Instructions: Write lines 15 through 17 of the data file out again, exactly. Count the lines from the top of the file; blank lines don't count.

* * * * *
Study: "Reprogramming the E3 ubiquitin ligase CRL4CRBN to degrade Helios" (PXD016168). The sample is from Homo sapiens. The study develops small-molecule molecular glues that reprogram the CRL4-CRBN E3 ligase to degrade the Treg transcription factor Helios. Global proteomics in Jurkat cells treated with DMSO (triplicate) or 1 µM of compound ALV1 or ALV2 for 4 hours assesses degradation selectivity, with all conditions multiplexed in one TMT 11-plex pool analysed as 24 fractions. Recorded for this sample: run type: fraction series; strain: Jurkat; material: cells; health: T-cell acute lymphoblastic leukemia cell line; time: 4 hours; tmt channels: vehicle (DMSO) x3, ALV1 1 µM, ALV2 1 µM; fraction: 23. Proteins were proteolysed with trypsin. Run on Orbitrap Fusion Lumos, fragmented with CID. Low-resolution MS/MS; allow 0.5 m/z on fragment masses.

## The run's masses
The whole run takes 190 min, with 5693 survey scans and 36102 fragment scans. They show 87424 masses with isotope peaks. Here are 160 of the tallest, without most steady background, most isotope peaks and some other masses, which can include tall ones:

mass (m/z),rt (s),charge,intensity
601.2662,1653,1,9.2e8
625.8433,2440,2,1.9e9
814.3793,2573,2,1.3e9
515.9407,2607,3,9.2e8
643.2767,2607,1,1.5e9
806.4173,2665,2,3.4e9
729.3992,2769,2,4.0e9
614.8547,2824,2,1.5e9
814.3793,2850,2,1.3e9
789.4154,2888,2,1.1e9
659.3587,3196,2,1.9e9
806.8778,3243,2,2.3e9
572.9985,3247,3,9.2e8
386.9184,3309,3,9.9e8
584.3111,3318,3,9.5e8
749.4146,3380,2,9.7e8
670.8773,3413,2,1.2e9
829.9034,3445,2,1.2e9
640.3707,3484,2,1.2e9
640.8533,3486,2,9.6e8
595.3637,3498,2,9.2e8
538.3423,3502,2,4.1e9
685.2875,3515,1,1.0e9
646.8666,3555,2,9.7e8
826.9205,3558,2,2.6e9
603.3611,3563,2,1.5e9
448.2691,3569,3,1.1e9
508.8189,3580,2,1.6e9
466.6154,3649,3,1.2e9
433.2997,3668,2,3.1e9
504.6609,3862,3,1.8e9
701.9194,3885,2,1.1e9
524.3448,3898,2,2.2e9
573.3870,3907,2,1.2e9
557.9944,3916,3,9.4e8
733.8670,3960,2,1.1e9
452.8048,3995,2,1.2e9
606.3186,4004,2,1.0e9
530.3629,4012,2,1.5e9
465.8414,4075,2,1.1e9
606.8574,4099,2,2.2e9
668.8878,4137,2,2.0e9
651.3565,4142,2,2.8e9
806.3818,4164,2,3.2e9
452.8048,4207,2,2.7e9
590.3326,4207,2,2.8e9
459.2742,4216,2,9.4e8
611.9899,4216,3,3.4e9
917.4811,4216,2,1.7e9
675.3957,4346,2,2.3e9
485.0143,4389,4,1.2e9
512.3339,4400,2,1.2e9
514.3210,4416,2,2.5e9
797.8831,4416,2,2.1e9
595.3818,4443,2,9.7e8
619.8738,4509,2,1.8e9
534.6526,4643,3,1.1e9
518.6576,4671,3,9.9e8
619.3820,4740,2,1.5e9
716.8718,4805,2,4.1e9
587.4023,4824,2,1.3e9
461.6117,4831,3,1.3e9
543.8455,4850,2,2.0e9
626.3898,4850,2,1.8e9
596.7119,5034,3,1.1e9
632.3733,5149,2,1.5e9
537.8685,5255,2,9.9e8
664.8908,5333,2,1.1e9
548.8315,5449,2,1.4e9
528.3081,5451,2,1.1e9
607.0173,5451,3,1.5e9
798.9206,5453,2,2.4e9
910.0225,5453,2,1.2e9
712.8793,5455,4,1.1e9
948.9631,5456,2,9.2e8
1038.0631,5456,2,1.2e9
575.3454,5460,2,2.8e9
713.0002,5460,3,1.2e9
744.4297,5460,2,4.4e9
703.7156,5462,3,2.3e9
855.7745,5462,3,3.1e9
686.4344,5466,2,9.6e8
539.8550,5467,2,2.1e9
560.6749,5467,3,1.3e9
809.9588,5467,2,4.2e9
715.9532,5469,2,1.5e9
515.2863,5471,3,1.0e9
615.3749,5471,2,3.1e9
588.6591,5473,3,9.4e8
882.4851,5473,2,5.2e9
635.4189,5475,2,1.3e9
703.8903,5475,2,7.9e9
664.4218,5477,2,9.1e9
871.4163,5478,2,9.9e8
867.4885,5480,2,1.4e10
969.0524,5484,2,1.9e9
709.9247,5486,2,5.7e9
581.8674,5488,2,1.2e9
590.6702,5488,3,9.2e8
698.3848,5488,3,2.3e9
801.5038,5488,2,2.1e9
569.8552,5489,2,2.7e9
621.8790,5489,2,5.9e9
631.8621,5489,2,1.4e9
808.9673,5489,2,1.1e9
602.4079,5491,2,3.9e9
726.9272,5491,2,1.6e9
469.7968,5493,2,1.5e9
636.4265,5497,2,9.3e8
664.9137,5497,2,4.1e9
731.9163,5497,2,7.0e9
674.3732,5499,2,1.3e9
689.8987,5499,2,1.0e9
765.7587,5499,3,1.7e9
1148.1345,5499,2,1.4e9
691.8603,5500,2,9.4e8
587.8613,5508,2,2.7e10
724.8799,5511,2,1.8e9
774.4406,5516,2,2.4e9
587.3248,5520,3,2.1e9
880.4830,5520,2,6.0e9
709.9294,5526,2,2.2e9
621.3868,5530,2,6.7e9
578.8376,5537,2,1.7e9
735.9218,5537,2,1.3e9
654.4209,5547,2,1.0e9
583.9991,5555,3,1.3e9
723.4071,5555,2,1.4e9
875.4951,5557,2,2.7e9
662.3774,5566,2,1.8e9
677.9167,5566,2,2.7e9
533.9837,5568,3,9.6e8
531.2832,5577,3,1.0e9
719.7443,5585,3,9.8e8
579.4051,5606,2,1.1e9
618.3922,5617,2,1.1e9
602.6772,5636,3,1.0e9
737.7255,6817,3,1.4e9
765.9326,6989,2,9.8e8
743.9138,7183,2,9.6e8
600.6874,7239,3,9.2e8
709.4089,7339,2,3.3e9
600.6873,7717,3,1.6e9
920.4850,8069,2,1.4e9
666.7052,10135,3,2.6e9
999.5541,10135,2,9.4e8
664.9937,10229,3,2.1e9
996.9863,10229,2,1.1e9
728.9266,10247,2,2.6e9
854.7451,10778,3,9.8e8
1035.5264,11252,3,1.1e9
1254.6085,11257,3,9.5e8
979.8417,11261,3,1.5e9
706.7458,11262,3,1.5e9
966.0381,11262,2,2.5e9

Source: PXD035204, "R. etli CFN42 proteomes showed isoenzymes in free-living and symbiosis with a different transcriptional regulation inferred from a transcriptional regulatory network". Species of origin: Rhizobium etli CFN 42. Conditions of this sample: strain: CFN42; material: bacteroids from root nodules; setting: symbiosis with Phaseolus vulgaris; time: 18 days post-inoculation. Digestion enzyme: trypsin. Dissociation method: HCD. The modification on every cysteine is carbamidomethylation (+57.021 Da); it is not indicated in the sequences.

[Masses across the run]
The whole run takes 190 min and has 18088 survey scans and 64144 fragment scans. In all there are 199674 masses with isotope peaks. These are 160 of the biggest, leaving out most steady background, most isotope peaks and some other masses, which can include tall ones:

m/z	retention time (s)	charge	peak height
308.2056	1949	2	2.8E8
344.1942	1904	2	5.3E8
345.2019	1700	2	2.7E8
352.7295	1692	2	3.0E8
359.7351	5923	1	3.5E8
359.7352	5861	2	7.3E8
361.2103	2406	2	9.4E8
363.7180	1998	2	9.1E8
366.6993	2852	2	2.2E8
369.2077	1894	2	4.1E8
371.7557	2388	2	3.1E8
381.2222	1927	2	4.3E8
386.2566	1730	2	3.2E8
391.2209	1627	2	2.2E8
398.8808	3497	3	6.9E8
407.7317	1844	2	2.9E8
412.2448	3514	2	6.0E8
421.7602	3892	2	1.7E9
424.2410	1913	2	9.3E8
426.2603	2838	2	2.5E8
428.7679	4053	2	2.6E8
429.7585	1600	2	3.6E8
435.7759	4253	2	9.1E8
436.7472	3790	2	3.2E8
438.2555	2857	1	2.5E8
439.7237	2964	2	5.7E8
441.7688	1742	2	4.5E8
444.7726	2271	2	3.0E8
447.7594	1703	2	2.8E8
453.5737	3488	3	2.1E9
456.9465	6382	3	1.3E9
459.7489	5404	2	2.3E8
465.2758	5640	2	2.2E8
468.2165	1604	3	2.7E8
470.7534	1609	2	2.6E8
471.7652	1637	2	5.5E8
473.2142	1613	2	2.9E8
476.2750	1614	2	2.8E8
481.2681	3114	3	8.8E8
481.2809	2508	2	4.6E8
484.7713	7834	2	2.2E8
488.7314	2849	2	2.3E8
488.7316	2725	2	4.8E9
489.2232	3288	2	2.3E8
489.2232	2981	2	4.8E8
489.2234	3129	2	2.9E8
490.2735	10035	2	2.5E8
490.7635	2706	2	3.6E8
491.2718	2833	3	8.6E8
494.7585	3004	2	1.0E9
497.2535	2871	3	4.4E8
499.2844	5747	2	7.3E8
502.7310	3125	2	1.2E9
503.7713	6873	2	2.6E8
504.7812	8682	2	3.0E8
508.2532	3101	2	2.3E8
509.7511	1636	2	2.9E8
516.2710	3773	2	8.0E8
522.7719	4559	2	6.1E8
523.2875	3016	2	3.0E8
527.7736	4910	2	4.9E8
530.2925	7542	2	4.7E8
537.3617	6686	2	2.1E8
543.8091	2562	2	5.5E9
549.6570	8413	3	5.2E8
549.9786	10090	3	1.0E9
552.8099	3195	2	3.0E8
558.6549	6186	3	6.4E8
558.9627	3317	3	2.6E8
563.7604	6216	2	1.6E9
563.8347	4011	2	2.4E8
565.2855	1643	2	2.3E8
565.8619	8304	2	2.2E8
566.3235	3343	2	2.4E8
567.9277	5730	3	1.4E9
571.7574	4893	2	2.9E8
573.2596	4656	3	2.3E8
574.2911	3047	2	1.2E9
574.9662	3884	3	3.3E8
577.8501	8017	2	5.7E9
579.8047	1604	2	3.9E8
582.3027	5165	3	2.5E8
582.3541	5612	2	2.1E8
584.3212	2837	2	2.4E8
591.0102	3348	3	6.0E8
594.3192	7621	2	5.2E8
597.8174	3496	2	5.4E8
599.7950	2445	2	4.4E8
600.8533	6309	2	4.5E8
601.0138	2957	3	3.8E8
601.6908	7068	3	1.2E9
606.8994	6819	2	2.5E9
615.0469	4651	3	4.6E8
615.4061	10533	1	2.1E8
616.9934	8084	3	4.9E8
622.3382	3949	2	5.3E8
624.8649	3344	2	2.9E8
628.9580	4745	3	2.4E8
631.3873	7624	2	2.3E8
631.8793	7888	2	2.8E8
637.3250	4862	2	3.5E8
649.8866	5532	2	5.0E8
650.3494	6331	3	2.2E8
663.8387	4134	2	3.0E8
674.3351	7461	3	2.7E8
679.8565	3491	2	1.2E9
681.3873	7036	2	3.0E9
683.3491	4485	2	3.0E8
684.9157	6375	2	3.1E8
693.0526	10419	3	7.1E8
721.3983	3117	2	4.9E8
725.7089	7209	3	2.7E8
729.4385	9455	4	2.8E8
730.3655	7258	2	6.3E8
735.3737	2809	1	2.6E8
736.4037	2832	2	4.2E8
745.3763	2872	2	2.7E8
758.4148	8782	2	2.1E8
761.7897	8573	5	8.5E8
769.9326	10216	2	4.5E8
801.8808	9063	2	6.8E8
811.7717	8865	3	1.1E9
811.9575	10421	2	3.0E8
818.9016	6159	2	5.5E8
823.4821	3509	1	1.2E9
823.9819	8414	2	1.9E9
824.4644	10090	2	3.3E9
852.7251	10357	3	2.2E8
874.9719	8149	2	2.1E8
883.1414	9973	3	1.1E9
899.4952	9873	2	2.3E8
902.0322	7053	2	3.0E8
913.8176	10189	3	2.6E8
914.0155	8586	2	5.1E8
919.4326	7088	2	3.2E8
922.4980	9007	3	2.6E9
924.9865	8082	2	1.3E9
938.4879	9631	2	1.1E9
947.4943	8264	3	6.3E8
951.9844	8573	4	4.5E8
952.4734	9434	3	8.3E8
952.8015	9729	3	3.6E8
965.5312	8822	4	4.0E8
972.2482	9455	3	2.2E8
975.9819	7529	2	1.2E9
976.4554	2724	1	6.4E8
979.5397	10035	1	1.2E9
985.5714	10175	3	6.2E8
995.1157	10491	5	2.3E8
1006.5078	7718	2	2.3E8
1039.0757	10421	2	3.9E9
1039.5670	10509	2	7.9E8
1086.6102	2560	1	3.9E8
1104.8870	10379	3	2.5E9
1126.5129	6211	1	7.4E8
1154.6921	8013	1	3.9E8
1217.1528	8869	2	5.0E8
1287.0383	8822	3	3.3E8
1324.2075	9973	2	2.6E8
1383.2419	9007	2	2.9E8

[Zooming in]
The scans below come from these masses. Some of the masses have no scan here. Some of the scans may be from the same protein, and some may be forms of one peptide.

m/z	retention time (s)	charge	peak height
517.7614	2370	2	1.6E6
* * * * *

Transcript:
659.3587,3196,2,1.9e9
806.8778,3243,2,2.3e9
572.9985,3247,3,9.2e8